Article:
Masana Temples is the fourth album from psychedelic explorers Kikagaku Moyo. Kikagaku Moyo is based in Tokyo, Japan. The band’s experiences traveling through life together, ranging from the months spent on tour to making a pilgrimage to Lisbon to record this album with jazz musician Bruno Pernadas. The band sought out Pernadas out of admiration for his music and in an intentional move to work with a producer who came from a very different background. With Masana Temples, the band wanted to challenge their own concepts of what psychedelic music could be. Elements of both the attentive folk and wild-eyed rocking sides of the band are still intact throughout, but they’re sharper and more defined. Life for a traveling band is a series of constant metamorphoses, with languages, cultures, climates and vibes changing with each new town. Inspecting the harmonies and disparities between these perspectives, the group reflects the emotional impact of their nomadic paths. Every track has a different feel and describing the music as psychedelic is pretty loose. The album artwork is a trip. Very enjoyable.
Peat Bog’s Earthmonkey does it again with this psychedelic and macabre double record entitled “Underground Carousel”. Pete is best known for his contributions to Rock and Roll Station along with Steve Stapleton of Nurse With Wound. Forced Exposure says of Earthmonkey: “We live in a world where the term ‘psych’ is thrown around with such frequency that it seems to mean little more than ‘weird guitars,’ which is everything nowadays, and could well mean Cher for that matter. So, when we say ‘psych’ in relation to Earthmonkey, we mean Monks. We mean Bonniwell Music Machine. We mean Wolfgang Dauner. We mean Amon Duul II. We mean Taj Mahal Travelers.”After all is said and done Earthmonkey is Earthmonkey.
Shivering Northern Declamation
Highly adept, if not terribly unique, Black cum War Metal, recorded and mixed proficiently that fully captures the vehemence, violence, and venom of its creators. No quarter is given on this devastating assault, barring the first track which is a brief electronic drone affair, the pace is relentless; absolute carnage. However there is enough variation in structure and execution to highlight the abilities of this impressive release from Finland.
Thematically Hatespirit embraces the ouvre of their Scandinavian counterparts noting death, darkness, misery, misanthropy, and nature mysticism on their Metallum profile but further reading will unveil that the founding member and drummer, Woewrb (Serpenfyre) flirts with forbidden ethos citing an apolitical stance and an unapologetic devotion and respect for Northern ancestry. It isn’t difficult for this miserable volunteer to relate to, and be slightly jealous of, these perspectives as the trickle of Nordic blood in my veins longs for those frozen climes, filled with trolls, fjords, and forests. Regretfully, it is impossible for me to truly connect with my heritage, as my bloodline is so muddled and impure, the connection to my homeland so tenuous, and the society that I inhabit so utterly enthralled with inclusion and misconceived virtue that I must relinquish the truth. I belong nowhere. Unlike this fine album which belongs squarely in our library henceforth to spew vitriolic rage and a veneration of the withering natural world at our listeners until the end of civilization which, given the current social and political climate, seems to point to early in 2023.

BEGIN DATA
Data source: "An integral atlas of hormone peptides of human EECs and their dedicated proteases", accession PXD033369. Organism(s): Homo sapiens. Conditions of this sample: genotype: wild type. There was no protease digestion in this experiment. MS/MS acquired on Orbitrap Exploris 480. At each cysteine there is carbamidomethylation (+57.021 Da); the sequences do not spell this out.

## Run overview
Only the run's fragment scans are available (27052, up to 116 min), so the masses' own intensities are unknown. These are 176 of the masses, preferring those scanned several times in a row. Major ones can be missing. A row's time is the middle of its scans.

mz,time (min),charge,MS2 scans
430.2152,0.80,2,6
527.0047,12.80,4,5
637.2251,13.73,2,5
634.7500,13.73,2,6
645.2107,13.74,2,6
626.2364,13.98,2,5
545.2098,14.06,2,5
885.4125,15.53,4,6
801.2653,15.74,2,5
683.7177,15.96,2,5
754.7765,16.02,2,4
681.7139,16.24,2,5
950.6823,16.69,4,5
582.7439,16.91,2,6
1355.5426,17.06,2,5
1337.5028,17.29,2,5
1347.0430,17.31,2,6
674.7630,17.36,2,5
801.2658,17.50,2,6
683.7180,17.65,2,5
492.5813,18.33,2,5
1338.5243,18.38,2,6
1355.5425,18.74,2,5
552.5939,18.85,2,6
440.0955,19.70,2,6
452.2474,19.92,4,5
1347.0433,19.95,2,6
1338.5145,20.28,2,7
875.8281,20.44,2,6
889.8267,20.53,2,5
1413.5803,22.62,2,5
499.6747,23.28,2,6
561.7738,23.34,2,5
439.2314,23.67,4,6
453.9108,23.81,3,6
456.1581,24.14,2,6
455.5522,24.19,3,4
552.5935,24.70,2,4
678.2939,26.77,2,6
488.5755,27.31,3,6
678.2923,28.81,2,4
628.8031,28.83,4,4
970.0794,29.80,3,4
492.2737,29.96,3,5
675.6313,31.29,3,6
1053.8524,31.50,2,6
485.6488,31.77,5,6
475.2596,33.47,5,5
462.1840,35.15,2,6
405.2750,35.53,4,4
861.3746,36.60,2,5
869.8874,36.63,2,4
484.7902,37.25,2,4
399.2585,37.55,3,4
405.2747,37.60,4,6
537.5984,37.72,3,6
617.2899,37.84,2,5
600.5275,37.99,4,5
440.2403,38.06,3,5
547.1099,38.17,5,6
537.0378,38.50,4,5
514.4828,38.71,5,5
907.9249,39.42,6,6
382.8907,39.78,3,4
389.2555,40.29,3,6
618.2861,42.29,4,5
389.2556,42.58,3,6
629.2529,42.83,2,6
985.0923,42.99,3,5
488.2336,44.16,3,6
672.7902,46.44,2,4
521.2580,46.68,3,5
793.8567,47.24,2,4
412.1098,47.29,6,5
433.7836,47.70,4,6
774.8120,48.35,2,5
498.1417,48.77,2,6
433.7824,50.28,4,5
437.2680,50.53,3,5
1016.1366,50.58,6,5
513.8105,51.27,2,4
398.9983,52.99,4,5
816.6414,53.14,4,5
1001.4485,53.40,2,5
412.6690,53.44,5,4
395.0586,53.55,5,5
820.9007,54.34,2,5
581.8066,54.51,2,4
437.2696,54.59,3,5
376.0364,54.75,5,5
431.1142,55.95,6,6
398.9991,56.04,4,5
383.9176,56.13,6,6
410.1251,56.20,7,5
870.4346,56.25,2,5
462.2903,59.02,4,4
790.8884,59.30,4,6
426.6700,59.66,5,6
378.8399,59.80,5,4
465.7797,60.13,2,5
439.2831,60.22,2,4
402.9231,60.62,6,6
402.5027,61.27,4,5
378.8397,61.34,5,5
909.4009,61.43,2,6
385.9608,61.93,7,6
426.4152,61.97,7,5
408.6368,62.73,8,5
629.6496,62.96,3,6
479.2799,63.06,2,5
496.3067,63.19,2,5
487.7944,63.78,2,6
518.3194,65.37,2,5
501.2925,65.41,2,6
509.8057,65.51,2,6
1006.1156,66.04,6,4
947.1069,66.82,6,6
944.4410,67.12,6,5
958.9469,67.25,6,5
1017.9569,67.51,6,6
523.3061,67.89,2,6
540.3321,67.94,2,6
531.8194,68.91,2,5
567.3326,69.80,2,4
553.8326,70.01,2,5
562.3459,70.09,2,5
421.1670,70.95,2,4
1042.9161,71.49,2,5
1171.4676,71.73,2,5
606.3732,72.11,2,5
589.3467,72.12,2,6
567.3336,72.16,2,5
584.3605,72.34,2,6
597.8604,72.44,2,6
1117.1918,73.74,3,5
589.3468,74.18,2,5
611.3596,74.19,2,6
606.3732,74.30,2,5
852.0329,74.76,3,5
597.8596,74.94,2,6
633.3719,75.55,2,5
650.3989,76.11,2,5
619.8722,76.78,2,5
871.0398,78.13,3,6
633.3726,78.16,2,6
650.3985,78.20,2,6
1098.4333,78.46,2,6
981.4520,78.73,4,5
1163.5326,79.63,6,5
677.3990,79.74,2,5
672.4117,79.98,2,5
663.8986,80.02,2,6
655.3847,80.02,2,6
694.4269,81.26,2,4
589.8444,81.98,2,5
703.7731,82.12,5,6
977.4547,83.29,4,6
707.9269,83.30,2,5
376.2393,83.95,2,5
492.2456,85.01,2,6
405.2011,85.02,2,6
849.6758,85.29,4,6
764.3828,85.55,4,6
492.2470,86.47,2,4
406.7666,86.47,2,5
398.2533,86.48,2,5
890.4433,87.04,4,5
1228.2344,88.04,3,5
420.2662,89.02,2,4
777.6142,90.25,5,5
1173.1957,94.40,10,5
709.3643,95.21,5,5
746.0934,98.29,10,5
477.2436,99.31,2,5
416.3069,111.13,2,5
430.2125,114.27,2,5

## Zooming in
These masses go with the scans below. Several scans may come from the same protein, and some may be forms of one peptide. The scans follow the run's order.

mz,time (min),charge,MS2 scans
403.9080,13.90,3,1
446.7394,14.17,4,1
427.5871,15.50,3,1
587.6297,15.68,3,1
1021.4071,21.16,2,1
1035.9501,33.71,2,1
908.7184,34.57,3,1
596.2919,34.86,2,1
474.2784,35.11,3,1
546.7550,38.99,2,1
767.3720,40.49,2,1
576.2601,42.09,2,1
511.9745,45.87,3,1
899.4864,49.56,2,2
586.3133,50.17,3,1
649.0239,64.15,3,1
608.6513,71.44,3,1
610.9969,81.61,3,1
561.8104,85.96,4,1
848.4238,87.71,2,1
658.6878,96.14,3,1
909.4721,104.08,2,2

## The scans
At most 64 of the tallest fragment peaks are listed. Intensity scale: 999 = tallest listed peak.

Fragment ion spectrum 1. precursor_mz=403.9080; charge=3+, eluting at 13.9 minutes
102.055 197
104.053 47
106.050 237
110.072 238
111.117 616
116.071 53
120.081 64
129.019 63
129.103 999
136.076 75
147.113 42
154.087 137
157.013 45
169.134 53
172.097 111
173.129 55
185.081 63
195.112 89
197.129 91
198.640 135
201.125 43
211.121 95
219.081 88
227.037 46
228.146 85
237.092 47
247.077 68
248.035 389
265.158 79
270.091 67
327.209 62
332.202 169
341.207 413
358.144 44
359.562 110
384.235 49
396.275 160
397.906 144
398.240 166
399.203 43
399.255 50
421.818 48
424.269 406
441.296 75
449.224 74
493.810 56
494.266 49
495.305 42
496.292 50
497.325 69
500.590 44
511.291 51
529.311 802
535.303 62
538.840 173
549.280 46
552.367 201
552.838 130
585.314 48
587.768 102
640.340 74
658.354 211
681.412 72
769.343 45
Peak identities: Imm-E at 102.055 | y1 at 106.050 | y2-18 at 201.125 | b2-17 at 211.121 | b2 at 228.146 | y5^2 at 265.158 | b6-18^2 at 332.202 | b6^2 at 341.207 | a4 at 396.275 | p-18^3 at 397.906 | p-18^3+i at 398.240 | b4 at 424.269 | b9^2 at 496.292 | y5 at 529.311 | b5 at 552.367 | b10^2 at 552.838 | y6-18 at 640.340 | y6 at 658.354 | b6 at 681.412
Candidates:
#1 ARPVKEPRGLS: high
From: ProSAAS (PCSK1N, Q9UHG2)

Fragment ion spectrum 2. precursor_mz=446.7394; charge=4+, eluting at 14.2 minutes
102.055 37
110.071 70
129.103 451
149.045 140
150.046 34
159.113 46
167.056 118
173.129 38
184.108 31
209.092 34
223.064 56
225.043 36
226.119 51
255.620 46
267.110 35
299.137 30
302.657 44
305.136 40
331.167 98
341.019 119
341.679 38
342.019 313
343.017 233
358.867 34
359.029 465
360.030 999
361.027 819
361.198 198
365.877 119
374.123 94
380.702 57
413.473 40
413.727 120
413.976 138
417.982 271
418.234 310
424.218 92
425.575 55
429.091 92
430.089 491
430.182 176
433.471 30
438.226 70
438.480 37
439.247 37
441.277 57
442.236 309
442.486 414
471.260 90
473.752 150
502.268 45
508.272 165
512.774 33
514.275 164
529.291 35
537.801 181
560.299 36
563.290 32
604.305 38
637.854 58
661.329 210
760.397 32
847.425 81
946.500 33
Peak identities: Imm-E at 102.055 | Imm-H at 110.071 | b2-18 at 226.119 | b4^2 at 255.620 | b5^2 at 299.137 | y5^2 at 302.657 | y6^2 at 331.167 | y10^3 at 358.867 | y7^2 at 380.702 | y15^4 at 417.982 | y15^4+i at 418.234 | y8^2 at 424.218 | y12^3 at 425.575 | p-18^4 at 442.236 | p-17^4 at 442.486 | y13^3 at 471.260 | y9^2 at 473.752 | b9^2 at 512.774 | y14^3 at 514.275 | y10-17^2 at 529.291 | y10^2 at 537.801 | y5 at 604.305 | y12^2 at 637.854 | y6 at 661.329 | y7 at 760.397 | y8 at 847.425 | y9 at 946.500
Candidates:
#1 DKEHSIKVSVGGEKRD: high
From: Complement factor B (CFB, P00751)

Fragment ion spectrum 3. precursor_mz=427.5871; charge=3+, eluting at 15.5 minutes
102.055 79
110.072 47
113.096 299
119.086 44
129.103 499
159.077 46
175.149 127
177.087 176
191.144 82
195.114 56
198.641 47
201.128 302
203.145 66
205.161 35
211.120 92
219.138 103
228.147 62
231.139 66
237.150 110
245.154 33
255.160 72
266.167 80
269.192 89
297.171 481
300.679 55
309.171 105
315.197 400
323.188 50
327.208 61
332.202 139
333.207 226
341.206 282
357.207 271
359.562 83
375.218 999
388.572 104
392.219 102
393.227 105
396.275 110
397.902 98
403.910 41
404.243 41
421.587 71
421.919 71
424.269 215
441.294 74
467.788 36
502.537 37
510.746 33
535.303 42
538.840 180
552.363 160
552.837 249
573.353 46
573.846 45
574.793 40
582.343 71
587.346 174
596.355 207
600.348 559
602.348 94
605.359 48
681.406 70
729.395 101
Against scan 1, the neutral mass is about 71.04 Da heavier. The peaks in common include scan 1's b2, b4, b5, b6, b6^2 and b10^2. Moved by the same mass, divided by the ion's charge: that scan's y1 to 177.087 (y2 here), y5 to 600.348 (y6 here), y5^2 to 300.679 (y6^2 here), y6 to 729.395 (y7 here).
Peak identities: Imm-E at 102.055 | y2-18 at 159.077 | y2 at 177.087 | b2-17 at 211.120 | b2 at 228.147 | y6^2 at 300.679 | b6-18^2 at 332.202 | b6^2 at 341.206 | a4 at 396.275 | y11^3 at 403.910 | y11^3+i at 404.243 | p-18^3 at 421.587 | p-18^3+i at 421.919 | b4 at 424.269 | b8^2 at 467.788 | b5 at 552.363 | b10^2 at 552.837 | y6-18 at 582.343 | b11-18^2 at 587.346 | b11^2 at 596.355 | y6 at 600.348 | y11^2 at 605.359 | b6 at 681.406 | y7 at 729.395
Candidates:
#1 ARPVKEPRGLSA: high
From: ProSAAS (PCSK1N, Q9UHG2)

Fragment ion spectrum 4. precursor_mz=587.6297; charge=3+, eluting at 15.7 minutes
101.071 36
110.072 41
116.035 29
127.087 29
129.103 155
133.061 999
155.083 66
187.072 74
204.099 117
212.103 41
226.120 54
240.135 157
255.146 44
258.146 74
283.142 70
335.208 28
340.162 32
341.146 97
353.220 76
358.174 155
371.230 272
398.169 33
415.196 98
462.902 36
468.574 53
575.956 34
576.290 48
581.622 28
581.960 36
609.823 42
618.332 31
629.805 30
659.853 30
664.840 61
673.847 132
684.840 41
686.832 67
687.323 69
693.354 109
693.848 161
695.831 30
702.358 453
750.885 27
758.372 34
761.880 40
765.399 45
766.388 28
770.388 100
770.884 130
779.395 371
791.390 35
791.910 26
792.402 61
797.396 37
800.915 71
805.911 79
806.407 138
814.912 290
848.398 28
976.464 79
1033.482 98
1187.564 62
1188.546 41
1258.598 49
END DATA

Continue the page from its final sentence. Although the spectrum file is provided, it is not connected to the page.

Oulu – 2018
Fast, furious, crusty thrash metal. Definite hardcore element as well. Quick tracks that drop in fast and get right to the pummeling. Old-school, grimly focused on the proper expression of hatred for the machinery of control. An older form of sonic fury pressed into service to fit our current moment of inexorable decline. The excellent recording captures what I imagine to be a ferocious live sound. There’s an FCC in Gridlocked but you’ll be hard-pressed to make it out.
Musique Concrete, Experimental, electronic freakout for the adventurous. Go down this rabbit hole of noise cut-up wildness and hang on to the handrail and do not let go. Wonderful heavyweight vinyl for the connoisseur of the black crack. Fans of Framework radio and industrial sounds will be in heaven, or perhaps hell. YMMV. Beware of what additives you choose for your listening experience and consciousness expansion.
inevitable collaboration between PNW power electronicists bring us a brief study in postcolonial epidemiology: spread and origins. enveloped in humidity ideal for festering, lingering, mutating; dense with vicious feedback and jagged edged noise; rife with geographic exploitation and exclusion. both artists’ portfolios pose hopeless charges for the human condition and its kismet: mankind as the nemesis of its own annihilation: race and disease as its weapons: this is the soundtrack of the plagued scourge and roar of slow extinction
Do you look at yourself and find nothing? Jane Weaver ponders this, and other existential queries on her 11th album Flock.